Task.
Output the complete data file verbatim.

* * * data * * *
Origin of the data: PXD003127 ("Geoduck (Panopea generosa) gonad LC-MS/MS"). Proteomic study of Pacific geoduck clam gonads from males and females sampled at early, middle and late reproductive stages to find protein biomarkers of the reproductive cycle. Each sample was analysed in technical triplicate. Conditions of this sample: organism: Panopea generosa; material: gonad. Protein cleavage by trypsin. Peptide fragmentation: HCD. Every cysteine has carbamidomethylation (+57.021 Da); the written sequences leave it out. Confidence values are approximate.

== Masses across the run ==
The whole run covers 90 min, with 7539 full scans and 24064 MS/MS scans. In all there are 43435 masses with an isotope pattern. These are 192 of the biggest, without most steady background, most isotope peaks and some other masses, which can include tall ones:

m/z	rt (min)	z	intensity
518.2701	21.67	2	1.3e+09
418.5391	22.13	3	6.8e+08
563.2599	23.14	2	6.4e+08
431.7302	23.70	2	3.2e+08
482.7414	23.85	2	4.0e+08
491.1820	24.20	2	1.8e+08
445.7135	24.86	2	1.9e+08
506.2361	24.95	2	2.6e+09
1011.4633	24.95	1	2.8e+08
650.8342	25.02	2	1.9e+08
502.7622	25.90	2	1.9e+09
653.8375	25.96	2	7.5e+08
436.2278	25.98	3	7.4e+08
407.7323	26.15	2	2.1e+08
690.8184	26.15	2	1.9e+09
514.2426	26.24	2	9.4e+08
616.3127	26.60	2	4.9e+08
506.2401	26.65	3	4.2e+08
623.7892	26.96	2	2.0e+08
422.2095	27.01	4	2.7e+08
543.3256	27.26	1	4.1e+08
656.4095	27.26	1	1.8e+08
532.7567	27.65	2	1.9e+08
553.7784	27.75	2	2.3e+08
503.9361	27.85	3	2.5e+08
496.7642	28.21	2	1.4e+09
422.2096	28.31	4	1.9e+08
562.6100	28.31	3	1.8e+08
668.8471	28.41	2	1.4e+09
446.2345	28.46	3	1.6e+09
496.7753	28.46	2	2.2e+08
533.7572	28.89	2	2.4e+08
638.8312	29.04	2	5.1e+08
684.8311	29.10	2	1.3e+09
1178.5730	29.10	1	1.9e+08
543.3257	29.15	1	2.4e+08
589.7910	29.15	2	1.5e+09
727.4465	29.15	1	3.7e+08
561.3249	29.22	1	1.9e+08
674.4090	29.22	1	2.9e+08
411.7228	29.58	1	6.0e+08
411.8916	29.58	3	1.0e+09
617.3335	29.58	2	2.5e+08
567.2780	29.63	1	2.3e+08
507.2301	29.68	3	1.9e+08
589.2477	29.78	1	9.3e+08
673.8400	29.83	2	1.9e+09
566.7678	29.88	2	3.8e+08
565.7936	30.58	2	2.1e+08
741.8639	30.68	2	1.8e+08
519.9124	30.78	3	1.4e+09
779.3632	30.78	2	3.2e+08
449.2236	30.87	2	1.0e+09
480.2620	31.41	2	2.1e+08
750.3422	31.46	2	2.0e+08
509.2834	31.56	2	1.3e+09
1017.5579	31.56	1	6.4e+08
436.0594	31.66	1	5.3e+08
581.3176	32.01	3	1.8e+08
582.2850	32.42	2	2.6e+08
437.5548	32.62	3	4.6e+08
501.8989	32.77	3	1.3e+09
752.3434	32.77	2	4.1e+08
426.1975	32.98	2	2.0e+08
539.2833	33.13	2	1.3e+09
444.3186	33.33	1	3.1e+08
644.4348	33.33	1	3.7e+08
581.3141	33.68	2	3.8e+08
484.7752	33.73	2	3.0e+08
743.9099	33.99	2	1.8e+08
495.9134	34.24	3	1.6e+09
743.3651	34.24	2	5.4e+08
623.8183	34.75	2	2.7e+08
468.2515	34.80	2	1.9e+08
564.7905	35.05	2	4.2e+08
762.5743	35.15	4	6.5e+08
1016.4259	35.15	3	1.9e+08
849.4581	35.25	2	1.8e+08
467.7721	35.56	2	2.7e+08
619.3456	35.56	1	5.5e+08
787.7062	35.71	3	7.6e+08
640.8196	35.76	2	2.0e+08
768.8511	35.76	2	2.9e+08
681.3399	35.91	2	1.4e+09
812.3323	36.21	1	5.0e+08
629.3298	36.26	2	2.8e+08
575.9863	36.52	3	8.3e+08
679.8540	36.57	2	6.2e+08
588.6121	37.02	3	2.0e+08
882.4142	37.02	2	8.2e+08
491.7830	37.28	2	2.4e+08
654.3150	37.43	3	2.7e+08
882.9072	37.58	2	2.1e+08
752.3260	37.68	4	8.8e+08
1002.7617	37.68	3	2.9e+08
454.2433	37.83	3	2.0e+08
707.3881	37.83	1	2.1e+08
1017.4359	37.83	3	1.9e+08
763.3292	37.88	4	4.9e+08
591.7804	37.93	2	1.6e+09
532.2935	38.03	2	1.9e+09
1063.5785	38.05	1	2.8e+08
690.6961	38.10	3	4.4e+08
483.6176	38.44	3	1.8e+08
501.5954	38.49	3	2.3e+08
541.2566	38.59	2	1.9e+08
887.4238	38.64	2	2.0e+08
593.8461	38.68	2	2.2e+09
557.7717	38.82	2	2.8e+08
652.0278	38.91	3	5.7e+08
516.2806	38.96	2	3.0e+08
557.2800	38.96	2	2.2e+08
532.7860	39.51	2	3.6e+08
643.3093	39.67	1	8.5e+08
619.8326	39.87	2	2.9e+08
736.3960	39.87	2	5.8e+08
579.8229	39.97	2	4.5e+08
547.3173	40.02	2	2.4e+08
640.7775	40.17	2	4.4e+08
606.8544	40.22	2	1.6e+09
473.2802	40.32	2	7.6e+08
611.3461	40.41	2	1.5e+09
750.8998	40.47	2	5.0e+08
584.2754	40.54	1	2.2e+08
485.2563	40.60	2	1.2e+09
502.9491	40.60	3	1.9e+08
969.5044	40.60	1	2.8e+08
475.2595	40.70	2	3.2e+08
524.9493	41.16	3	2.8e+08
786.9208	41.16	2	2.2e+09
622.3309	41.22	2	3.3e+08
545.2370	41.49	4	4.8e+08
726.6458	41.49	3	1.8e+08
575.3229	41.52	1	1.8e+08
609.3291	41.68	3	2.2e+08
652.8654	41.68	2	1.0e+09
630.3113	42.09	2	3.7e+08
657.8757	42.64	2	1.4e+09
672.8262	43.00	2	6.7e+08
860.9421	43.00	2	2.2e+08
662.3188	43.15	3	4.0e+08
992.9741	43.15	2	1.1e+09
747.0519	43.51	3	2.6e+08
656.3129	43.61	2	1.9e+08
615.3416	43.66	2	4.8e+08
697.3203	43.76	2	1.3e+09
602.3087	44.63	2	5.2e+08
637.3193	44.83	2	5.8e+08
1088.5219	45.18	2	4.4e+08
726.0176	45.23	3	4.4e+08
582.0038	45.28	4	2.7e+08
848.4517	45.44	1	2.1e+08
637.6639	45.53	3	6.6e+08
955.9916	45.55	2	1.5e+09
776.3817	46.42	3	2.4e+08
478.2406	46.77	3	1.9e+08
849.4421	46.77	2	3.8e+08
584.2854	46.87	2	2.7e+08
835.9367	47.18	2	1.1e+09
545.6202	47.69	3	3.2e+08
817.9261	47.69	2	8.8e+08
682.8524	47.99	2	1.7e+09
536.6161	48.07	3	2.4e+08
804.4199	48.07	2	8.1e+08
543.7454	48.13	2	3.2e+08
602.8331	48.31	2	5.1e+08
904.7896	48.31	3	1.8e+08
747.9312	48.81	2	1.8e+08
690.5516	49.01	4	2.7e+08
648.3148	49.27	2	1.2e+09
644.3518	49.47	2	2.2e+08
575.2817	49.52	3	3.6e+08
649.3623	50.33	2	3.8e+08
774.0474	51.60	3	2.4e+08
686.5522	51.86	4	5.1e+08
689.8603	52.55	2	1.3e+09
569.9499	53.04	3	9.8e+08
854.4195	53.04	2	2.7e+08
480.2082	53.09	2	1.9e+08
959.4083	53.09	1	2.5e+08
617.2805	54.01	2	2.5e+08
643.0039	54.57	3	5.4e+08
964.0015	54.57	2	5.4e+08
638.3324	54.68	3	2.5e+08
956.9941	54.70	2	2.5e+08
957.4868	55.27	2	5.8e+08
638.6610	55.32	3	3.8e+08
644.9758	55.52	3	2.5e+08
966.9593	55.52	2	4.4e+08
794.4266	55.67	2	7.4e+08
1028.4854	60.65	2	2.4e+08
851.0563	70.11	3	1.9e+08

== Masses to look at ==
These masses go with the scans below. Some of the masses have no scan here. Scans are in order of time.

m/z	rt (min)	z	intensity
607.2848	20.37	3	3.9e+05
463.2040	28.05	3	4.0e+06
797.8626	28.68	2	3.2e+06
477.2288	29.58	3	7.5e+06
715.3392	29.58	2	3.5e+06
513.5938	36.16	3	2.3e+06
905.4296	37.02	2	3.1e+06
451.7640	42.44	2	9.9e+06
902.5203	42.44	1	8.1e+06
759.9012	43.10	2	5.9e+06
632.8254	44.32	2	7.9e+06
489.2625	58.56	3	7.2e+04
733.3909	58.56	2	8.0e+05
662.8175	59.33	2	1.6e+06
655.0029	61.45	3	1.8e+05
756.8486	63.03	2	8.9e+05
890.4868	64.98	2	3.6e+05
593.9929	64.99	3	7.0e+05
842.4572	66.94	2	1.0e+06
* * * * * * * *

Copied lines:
Origin of the data: PXD003127 ("Geoduck (Panopea generosa) gonad LC-MS/MS"). Proteomic study of Pacific geoduck clam gonads from males and females sampled at early, middle and late reproductive stages to find protein biomarkers of the reproductive cycle. Each sample was analysed in technical triplicate. Conditions of this sample: organism: Panopea generosa; material: gonad. Protein cleavage by trypsin. Peptide fragmentation: HCD. Every cysteine has carbamidomethylation (+57.021 Da); the written sequences leave it out. Confidence values are approximate.

== Masses across the run ==
The whole run covers 90 min, with 7539 full scans and 24064 MS/MS scans. In all there are 43435 masses with an isotope pattern. These are 192 of the biggest, without most steady background, most isotope peaks and some other masses, which can include tall ones:

m/z	rt (min)	z	intensity
518.2701	21.67	2	1.3e+09
418.5391	22.13	3	6.8e+08
563.2599	23.14	2	6.4e+08
431.7302	23.70	2	3.2e+08
482.7414	23.85	2	4.0e+08
491.1820	24.20	2	1.8e+08
445.7135	24.86	2	1.9e+08
506.2361	24.95	2	2.6e+09
1011.4633	24.95	1	2.8e+08
650.8342	25.02	2	1.9e+08
502.7622	25.90	2	1.9e+09
653.8375	25.96	2	7.5e+08
436.2278	25.98	3	7.4e+08
407.7323	26.15	2	2.1e+08
690.8184	26.15	2	1.9e+09
514.2426	26.24	2	9.4e+08
616.3127	26.60	2	4.9e+08
506.2401	26.65	3	4.2e+08
623.7892	26.96	2	2.0e+08
422.2095	27.01	4	2.7e+08
543.3256	27.26	1	4.1e+08
656.4095	27.26	1	1.8e+08
532.7567	27.65	2	1.9e+08
553.7784	27.75	2	2.3e+08
503.9361	27.85	3	2.5e+08
496.7642	28.21	2	1.4e+09
422.2096	28.31	4	1.9e+08
562.6100	28.31	3	1.8e+08
668.8471	28.41	2	1.4e+09
446.2345	28.46	3	1.6e+09
496.7753	28.46	2	2.2e+08
533.7572	28.89	2	2.4e+08
638.8312	29.04	2	5.1e+08
684.8311	29.10	2	1.3e+09
1178.5730	29.10	1	1.9e+08
543.3257	29.15	1	2.4e+08
589.7910	29.15	2	1.5e+09
727.4465	29.15	1	3.7e+08
561.3249	29.22	1	1.9e+08
674.4090	29.22	1	2.9e+08
411.7228	29.58	1	6.0e+08
411.8916	29.58	3	1.0e+09
617.3335	29.58	2	2.5e+08
567.2780	29.63	1	2.3e+08
507.2301	29.68	3	1.9e+08
589.2477	29.78	1	9.3e+08
673.8400	29.83	2	1.9e+09
566.7678	29.88	2	3.8e+08
565.7936	30.58	2	2.1e+08
741.8639	30.68	2	1.8e+08
519.9124	30.78	3	1.4e+09
779.3632	30.78	2	3.2e+08
449.2236	30.87	2	1.0e+09
480.2620	31.41	2	2.1e+08
750.3422	31.46	2	2.0e+08
509.2834	31.56	2	1.3e+09
1017.5579	31.56	1	6.4e+08
436.0594	31.66	1	5.3e+08
581.3176	32.01	3	1.8e+08
582.2850	32.42	2	2.6e+08
437.5548	32.62	3	4.6e+08
501.8989	32.77	3	1.3e+09
752.3434	32.77	2	4.1e+08
426.1975	32.98	2	2.0e+08
539.2833	33.13	2	1.3e+09
444.3186	33.33	1	3.1e+08
644.4348	33.33	1	3.7e+08
581.3141	33.68	2	3.8e+08
484.7752	33.73	2	3.0e+08
743.9099	33.99	2	1.8e+08
495.9134	34.24	3	1.6e+09
743.3651	34.24	2	5.4e+08
623.8183	34.75	2	2.7e+08
468.2515	34.80	2	1.9e+08
564.7905	35.05	2	4.2e+08
762.5743	35.15	4	6.5e+08
1016.4259	35.15	3	1.9e+08
849.4581	35.25	2	1.8e+08
467.7721	35.56	2	2.7e+08
619.3456	35.56	1	5.5e+08
787.7062	35.71	3	7.6e+08
640.8196	35.76	2	2.0e+08
768.8511	35.76	2	2.9e+08
681.3399	35.91	2	1.4e+09
812.3323	36.21	1	5.0e+08
629.3298	36.26	2	2.8e+08
575.9863	36.52	3	8.3e+08
679.8540	36.57	2	6.2e+08
588.6121	37.02	3	2.0e+08
882.4142	37.02	2	8.2e+08
491.7830	37.28	2	2.4e+08
654.3150	37.43	3	2.7e+08
882.9072	37.58	2	2.1e+08
752.3260	37.68	4	8.8e+08
1002.7617	37.68	3	2.9e+08
454.2433	37.83	3	2.0e+08
707.3881	37.83	1	2.1e+08
1017.4359	37.83	3	1.9e+08
763.3292	37.88	4	4.9e+08
591.7804	37.93	2	1.6e+09
532.2935	38.03	2	1.9e+09
1063.5785	38.05	1	2.8e+08
690.6961	38.10	3	4.4e+08
483.6176	38.44	3	1.8e+08
501.5954	38.49	3	2.3e+08
541.2566	38.59	2	1.9e+08
887.4238	38.64	2	2.0e+08
593.8461	38.68	2	2.2e+09
557.7717	38.82	2	2.8e+08
652.0278	38.91	3	5.7e+08
516.2806	38.96	2	3.0e+08
557.2800	38.96	2	2.2e+08
532.7860	39.51	2	3.6e+08
643.3093	39.67	1	8.5e+08
619.8326	39.87	2	2.9e+08
736.3960	39.87	2	5.8e+08
579.8229	39.97	2	4.5e+08
547.3173	40.02	2	2.4e+08
640.7775	40.17	2	4.4e+08
606.8544	40.22	2	1.6e+09
473.2802	40.32	2	7.6e+08
611.3461	40.41	2	1.5e+09
750.8998	40.47	2	5.0e+08
584.2754	40.54	1	2.2e+08
485.2563	40.60	2	1.2e+09
502.9491	40.60	3	1.9e+08
969.5044	40.60	1	2.8e+08
475.2595	40.70	2	3.2e+08
524.9493	41.16	3	2.8e+08
786.9208	41.16	2	2.2e+09
622.3309	41.22	2	3.3e+08
545.2370	41.49	4	4.8e+08
726.6458	41.49	3	1.8e+08
575.3229	41.52	1	1.8e+08
609.3291	41.68	3	2.2e+08
652.8654	41.68	2	1.0e+09
630.3113	42.09	2	3.7e+08
657.8757	42.64	2	1.4e+09
672.8262	43.00	2	6.7e+08
860.9421	43.00	2	2.2e+08
662.3188	43.15	3	4.0e+08
992.9741	43.15	2	1.1e+09
747.0519	43.51	3	2.6e+08
656.3129	43.61	2	1.9e+08
615.3416	43.66	2	4.8e+08
697.3203	43.76	2	1.3e+09
602.3087	44.63	2	5.2e+08
637.3193	44.83	2	5.8e+08
1088.5219	45.18	2	4.4e+08
726.0176	45.23	3	4.4e+08
582.0038	45.28	4	2.7e+08
848.4517	45.44	1	2.1e+08
637.6639	45.53	3	6.6e+08
955.9916	45.55	2	1.5e+09
776.3817	46.42	3	2.4e+08
478.2406	46.77	3	1.9e+08
849.4421	46.77	2	3.8e+08
584.2854	46.87	2	2.7e+08
835.9367	47.18	2	1.1e+09
545.6202	47.69	3	3.2e+08
817.9261	47.69	2	8.8e+08
682.8524	47.99	2	1.7e+09
536.6161	48.07	3	2.4e+08
804.4199	48.07	2	8.1e+08
543.7454	48.13	2	3.2e+08
602.8331	48.31	2	5.1e+08
904.7896	48.31	3	1.8e+08
747.9312	48.81	2	1.8e+08
690.5516	49.01	4	2.7e+08
648.3148	49.27	2	1.2e+09
644.3518	49.47	2	2.2e+08
575.2817	49.52	3	3.6e+08
649.3623	50.33	2	3.8e+08
774.0474	51.60	3	2.4e+08
686.5522	51.86	4	5.1e+08
689.8603	52.55	2	1.3e+09
569.9499	53.04	3	9.8e+08
854.4195	53.04	2	2.7e+08
480.2082	53.09	2	1.9e+08
959.4083	53.09	1	2.5e+08
617.2805	54.01	2	2.5e+08
643.0039	54.57	3	5.4e+08
964.0015	54.57	2	5.4e+08
638.3324	54.68	3	2.5e+08
956.9941	54.70	2	2.5e+08
957.4868	55.27	2	5.8e+08
638.6610	55.32	3	3.8e+08
644.9758	55.52	3	2.5e+08
966.9593	55.52	2	4.4e+08
794.4266	55.67	2	7.4e+08
1028.4854	60.65	2	2.4e+08
851.0563	70.11	3	1.9e+08

== Masses to look at ==
These masses go with the scans below. Some of the masses have no scan here. Scans are in order of time.

m/z	rt (min)	z	intensity
607.2848	20.37	3	3.9e+05
463.2040	28.05	3	4.0e+06
797.8626	28.68	2	3.2e+06
477.2288	29.58	3	7.5e+06
715.3392	29.58	2	3.5e+06
513.5938	36.16	3	2.3e+06
905.4296	37.02	2	3.1e+06
451.7640	42.44	2	9.9e+06
902.5203	42.44	1	8.1e+06
759.9012	43.10	2	5.9e+06
632.8254	44.32	2	7.9e+06
489.2625	58.56	3	7.2e+04
733.3909	58.56	2	8.0e+05
662.8175	59.33	2	1.6e+06
655.0029	61.45	3	1.8e+05
756.8486	63.03	2	8.9e+05
890.4868	64.98	2	3.6e+05
593.9929	64.99	3	7.0e+05
842.4572	66.94	2	1.0e+06